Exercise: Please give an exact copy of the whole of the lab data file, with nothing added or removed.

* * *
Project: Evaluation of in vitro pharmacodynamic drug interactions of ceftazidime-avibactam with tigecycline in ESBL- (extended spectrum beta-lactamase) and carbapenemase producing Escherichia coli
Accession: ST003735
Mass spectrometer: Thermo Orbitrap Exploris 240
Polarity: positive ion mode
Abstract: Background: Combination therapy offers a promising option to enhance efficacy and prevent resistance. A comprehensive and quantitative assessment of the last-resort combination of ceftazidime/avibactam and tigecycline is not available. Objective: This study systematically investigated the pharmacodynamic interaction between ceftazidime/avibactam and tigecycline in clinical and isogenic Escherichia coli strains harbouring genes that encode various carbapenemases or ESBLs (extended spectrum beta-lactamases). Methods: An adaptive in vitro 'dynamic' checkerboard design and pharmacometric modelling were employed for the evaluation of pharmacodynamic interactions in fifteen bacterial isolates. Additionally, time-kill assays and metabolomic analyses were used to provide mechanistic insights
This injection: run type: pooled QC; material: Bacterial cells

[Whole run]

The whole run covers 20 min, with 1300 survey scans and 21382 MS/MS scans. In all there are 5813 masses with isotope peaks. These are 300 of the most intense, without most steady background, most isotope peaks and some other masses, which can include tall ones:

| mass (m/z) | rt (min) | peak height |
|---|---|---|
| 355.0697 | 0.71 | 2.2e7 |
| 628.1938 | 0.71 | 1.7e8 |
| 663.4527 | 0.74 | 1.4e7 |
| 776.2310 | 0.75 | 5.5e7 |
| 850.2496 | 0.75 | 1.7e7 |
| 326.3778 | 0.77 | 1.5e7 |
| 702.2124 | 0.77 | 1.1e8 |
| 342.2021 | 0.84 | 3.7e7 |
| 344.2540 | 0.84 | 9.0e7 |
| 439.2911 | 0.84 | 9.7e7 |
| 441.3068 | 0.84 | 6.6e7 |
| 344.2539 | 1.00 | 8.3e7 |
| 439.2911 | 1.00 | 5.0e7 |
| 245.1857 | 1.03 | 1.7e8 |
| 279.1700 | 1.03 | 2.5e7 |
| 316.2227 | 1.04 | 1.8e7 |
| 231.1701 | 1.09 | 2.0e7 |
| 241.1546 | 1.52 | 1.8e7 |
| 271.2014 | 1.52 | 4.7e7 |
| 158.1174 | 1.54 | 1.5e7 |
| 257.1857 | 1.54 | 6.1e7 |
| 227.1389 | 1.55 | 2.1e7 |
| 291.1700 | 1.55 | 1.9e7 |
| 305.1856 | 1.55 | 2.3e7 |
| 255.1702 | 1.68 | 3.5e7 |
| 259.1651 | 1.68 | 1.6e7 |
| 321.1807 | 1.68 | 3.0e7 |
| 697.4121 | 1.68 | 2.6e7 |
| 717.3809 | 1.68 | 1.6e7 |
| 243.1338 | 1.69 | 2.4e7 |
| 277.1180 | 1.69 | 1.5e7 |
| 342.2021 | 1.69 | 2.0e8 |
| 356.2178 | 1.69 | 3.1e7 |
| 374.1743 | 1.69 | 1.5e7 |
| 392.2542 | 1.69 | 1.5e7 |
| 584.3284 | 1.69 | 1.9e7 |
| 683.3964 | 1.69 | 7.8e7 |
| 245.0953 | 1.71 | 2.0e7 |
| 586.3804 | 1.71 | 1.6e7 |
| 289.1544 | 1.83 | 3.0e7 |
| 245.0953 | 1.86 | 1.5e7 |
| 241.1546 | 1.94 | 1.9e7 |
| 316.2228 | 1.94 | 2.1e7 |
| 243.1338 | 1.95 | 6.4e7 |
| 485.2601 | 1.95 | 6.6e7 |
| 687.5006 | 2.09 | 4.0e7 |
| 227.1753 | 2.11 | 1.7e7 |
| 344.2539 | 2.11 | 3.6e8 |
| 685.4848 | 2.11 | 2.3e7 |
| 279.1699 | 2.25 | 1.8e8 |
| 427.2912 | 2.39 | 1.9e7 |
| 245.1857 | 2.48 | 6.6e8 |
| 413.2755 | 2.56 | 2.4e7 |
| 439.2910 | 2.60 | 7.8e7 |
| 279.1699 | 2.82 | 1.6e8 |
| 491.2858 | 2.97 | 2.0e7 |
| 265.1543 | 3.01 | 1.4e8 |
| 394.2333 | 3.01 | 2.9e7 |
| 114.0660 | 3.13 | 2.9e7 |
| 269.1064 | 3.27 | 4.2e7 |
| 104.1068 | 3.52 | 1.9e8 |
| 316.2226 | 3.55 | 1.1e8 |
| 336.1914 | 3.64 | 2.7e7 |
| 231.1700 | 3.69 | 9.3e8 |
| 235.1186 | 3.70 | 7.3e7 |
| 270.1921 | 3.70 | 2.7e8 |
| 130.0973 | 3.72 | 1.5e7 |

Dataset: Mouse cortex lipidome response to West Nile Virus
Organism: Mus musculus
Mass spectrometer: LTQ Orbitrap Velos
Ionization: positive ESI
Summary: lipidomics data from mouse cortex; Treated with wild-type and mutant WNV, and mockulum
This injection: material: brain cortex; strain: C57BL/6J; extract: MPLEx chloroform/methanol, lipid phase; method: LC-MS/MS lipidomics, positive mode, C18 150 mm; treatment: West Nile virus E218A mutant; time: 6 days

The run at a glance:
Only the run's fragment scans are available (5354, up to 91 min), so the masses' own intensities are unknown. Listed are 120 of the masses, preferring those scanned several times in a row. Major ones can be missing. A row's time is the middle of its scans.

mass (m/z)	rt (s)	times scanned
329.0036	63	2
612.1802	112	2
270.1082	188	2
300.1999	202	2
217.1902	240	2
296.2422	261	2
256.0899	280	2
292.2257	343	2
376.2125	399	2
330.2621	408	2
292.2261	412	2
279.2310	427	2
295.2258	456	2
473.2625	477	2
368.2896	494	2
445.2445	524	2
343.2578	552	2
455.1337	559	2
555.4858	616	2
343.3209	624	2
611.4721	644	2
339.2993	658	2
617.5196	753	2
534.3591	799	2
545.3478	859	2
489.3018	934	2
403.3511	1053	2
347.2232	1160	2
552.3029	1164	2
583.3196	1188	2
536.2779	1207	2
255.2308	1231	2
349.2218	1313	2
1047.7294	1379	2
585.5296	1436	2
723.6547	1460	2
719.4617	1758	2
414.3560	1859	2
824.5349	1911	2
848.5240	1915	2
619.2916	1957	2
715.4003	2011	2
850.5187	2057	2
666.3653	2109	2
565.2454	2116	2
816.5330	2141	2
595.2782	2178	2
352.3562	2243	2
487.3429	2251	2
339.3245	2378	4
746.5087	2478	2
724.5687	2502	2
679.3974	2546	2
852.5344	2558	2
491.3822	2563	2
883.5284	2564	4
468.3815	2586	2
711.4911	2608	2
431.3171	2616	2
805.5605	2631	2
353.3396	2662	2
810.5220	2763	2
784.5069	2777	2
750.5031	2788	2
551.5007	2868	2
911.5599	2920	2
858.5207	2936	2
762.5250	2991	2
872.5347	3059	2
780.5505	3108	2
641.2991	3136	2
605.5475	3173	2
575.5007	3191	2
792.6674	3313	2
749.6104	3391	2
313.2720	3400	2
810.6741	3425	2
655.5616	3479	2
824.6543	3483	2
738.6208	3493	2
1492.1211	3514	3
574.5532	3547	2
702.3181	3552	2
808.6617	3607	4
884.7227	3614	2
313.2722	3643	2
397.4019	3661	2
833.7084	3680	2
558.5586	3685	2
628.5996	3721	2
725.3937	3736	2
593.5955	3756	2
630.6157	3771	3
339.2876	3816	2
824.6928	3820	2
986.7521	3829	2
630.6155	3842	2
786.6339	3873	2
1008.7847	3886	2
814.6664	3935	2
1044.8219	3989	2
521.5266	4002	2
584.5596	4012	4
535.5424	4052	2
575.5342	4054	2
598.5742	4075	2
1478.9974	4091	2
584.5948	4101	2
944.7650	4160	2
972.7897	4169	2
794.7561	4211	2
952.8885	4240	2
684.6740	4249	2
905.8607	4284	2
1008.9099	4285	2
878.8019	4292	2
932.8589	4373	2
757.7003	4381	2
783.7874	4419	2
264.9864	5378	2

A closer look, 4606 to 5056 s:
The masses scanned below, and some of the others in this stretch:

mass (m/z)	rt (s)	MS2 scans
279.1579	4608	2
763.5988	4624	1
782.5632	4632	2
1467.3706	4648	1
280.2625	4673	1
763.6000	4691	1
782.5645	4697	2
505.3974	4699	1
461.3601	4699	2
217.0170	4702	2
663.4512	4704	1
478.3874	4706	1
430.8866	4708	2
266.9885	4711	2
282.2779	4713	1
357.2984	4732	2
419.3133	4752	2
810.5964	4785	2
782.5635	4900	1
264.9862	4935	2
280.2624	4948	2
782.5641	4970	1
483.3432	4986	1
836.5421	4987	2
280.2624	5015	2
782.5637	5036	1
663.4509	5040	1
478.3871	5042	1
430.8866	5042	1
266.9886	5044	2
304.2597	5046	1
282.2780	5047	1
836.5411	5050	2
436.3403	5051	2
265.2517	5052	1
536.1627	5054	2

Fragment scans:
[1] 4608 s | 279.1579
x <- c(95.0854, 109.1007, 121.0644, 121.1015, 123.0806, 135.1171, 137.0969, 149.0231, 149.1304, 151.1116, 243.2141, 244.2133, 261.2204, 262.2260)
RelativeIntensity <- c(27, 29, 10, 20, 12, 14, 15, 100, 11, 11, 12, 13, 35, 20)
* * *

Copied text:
Project: Evaluation of in vitro pharmacodynamic drug interactions of ceftazidime-avibactam with tigecycline in ESBL- (extended spectrum beta-lactamase) and carbapenemase producing Escherichia coli
Accession: ST003735
Mass spectrometer: Thermo Orbitrap Exploris 240
Polarity: positive ion mode
Abstract: Background: Combination therapy offers a promising option to enhance efficacy and prevent resistance. A comprehensive and quantitative assessment of the last-resort combination of ceftazidime/avibactam and tigecycline is not available. Objective: This study systematically investigated the pharmacodynamic interaction between ceftazidime/avibactam and tigecycline in clinical and isogenic Escherichia coli strains harbouring genes that encode various carbapenemases or ESBLs (extended spectrum beta-lactamases). Methods: An adaptive in vitro 'dynamic' checkerboard design and pharmacometric modelling were employed for the evaluation of pharmacodynamic interactions in fifteen bacterial isolates. Additionally, time-kill assays and metabolomic analyses were used to provide mechanistic insights
This injection: run type: pooled QC; material: Bacterial cells

[Whole run]

The whole run covers 20 min, with 1300 survey scans and 21382 MS/MS scans. In all there are 5813 masses with isotope peaks. These are 300 of the most intense, without most steady background, most isotope peaks and some other masses, which can include tall ones:

| mass (m/z) | rt (min) | peak height |
|---|---|---|
| 355.0697 | 0.71 | 2.2e7 |
| 628.1938 | 0.71 | 1.7e8 |
| 663.4527 | 0.74 | 1.4e7 |
| 776.2310 | 0.75 | 5.5e7 |
| 850.2496 | 0.75 | 1.7e7 |
| 326.3778 | 0.77 | 1.5e7 |
| 702.2124 | 0.77 | 1.1e8 |
| 342.2021 | 0.84 | 3.7e7 |
| 344.2540 | 0.84 | 9.0e7 |
| 439.2911 | 0.84 | 9.7e7 |
| 441.3068 | 0.84 | 6.6e7 |
| 344.2539 | 1.00 | 8.3e7 |
| 439.2911 | 1.00 | 5.0e7 |
| 245.1857 | 1.03 | 1.7e8 |
| 279.1700 | 1.03 | 2.5e7 |
| 316.2227 | 1.04 | 1.8e7 |
| 231.1701 | 1.09 | 2.0e7 |
| 241.1546 | 1.52 | 1.8e7 |
| 271.2014 | 1.52 | 4.7e7 |
| 158.1174 | 1.54 | 1.5e7 |
| 257.1857 | 1.54 | 6.1e7 |
| 227.1389 | 1.55 | 2.1e7 |
| 291.1700 | 1.55 | 1.9e7 |
| 305.1856 | 1.55 | 2.3e7 |
| 255.1702 | 1.68 | 3.5e7 |
| 259.1651 | 1.68 | 1.6e7 |
| 321.1807 | 1.68 | 3.0e7 |
| 697.4121 | 1.68 | 2.6e7 |
| 717.3809 | 1.68 | 1.6e7 |
| 243.1338 | 1.69 | 2.4e7 |
| 277.1180 | 1.69 | 1.5e7 |
| 342.2021 | 1.69 | 2.0e8 |
| 356.2178 | 1.69 | 3.1e7 |
| 374.1743 | 1.69 | 1.5e7 |
| 392.2542 | 1.69 | 1.5e7 |
| 584.3284 | 1.69 | 1.9e7 |
| 683.3964 | 1.69 | 7.8e7 |
| 245.0953 | 1.71 | 2.0e7 |
| 586.3804 | 1.71 | 1.6e7 |
| 289.1544 | 1.83 | 3.0e7 |
| 245.0953 | 1.86 | 1.5e7 |
| 241.1546 | 1.94 | 1.9e7 |
| 316.2228 | 1.94 | 2.1e7 |
| 243.1338 | 1.95 | 6.4e7 |
| 485.2601 | 1.95 | 6.6e7 |
| 687.5006 | 2.09 | 4.0e7 |
| 227.1753 | 2.11 | 1.7e7 |
| 344.2539 | 2.11 | 3.6e8 |
| 685.4848 | 2.11 | 2.3e7 |
| 279.1699 | 2.25 | 1.8e8 |
| 427.2912 | 2.39 | 1.9e7 |
| 245.1857 | 2.48 | 6.6e8 |
| 413.2755 | 2.56 | 2.4e7 |
| 439.2910 | 2.60 | 7.8e7 |
| 279.1699 | 2.82 | 1.6e8 |
| 491.2858 | 2.97 | 2.0e7 |
| 265.1543 | 3.01 | 1.4e8 |
| 394.2333 | 3.01 | 2.9e7 |
| 114.0660 | 3.13 | 2.9e7 |
| 269.1064 | 3.27 | 4.2e7 |
| 104.1068 | 3.52 | 1.9e8 |
| 316.2226 | 3.55 | 1.1e8 |
| 336.1914 | 3.64 | 2.7e7 |
| 231.1700 | 3.69 | 9.3e8 |
| 235.1186 | 3.70 | 7.3e7 |
| 270.1921 | 3.70 | 2.7e8 |
| 130.0973 | 3.72 | 1.5e7 |

Dataset: Mouse cortex lipidome response to West Nile Virus
Organism: Mus musculus
Mass spectrometer: LTQ Orbitrap Velos
Ionization: positive ESI
Summary: lipidomics data from mouse cortex; Treated with wild-type and mutant WNV, and mockulum
This injection: material: brain cortex; strain: C57BL/6J; extract: MPLEx chloroform/methanol, lipid phase; method: LC-MS/MS lipidomics, positive mode, C18 150 mm; treatment: West Nile virus E218A mutant; time: 6 days

The run at a glance:
Only the run's fragment scans are available (5354, up to 91 min), so the masses' own intensities are unknown. Listed are 120 of the masses, preferring those scanned several times in a row. Major ones can be missing. A row's time is the middle of its scans.

mass (m/z)	rt (s)	times scanned
329.0036	63	2
612.1802	112	2
270.1082	188	2
300.1999	202	2
217.1902	240	2
296.2422	261	2
256.0899	280	2
292.2257	343	2
376.2125	399	2
330.2621	408	2
292.2261	412	2
279.2310	427	2
295.2258	456	2
473.2625	477	2
368.2896	494	2
445.2445	524	2
343.2578	552	2
455.1337	559	2
555.4858	616	2
343.3209	624	2
611.4721	644	2
339.2993	658	2
617.5196	753	2
534.3591	799	2
545.3478	859	2
489.3018	934	2
403.3511	1053	2
347.2232	1160	2
552.3029	1164	2
583.3196	1188	2
536.2779	1207	2
255.2308	1231	2
349.2218	1313	2
1047.7294	1379	2
585.5296	1436	2
723.6547	1460	2
719.4617	1758	2
414.3560	1859	2
824.5349	1911	2
848.5240	1915	2
619.2916	1957	2
715.4003	2011	2
850.5187	2057	2
666.3653	2109	2
565.2454	2116	2
816.5330	2141	2
595.2782	2178	2
352.3562	2243	2
487.3429	2251	2
339.3245	2378	4
746.5087	2478	2
724.5687	2502	2
679.3974	2546	2
852.5344	2558	2
491.3822	2563	2
883.5284	2564	4
468.3815	2586	2
711.4911	2608	2
431.3171	2616	2
805.5605	2631	2
353.3396	2662	2
810.5220	2763	2
784.5069	2777	2
750.5031	2788	2
551.5007	2868	2
911.5599	2920	2
858.5207	2936	2
762.5250	2991	2
872.5347	3059	2
780.5505	3108	2
641.2991	3136	2
605.5475	3173	2
575.5007	3191	2
792.6674	3313	2
749.6104	3391	2
313.2720	3400	2
810.6741	3425	2
655.5616	3479	2
824.6543	3483	2
738.6208	3493	2
1492.1211	3514	3
574.5532	3547	2
702.3181	3552	2
808.6617	3607	4
884.7227	3614	2
313.2722	3643	2
397.4019	3661	2
833.7084	3680	2
558.5586	3685	2
628.5996	3721	2
725.3937	3736	2
593.5955	3756	2
630.6157	3771	3
339.2876	3816	2
824.6928	3820	2
986.7521	3829	2
630.6155	3842	2
786.6339	3873	2
1008.7847	3886	2
814.6664	3935	2
1044.8219	3989	2
521.5266	4002	2
584.5596	4012	4
535.5424	4052	2
575.5342	4054	2
598.5742	4075	2
1478.9974	4091	2
584.5948	4101	2
944.7650	4160	2
972.7897	4169	2
794.7561	4211	2
952.8885	4240	2
684.6740	4249	2
905.8607	4284	2
1008.9099	4285	2
878.8019	4292	2
932.8589	4373	2
757.7003	4381	2
783.7874	4419	2
264.9864	5378	2

A closer look, 4606 to 5056 s:
The masses scanned below, and some of the others in this stretch:

mass (m/z)	rt (s)	MS2 scans
279.1579	4608	2
763.5988	4624	1
782.5632	4632	2
1467.3706	4648	1
280.2625	4673	1
763.6000	4691	1
782.5645	4697	2
505.3974	4699	1
461.3601	4699	2
217.0170	4702	2
663.4512	4704	1
478.3874	4706	1
430.8866	4708	2
266.9885	4711	2
282.2779	4713	1
357.2984	4732	2
419.3133	4752	2
810.5964	4785	2
782.5635	4900	1
264.9862	4935	2
280.2624	4948	2
782.5641	4970	1
483.3432	4986	1
836.5421	4987	2
280.2624	5015	2
782.5637	5036	1
663.4509	5040	1
478.3871	5042	1
430.8866	5042	1
266.9886	5044	2
304.2597	5046	1
282.2780	5047	1
836.5411	5050	2
436.3403	5051	2
265.2517	5052	1
536.1627	5054	2

Fragment scans:
[1] 4608 s | 279.1579
x <- c(95.0854, 109.1007, 121.0644, 121.1015, 123.0806, 135.1171, 137.0969, 149.0231, 149.1304, 151.1116, 243.2141, 244.2133, 261.2204, 262.2260)
RelativeIntensity <- c(27, 29, 10, 20, 12, 14, 15, 100, 11, 11, 12, 13, 35, 20)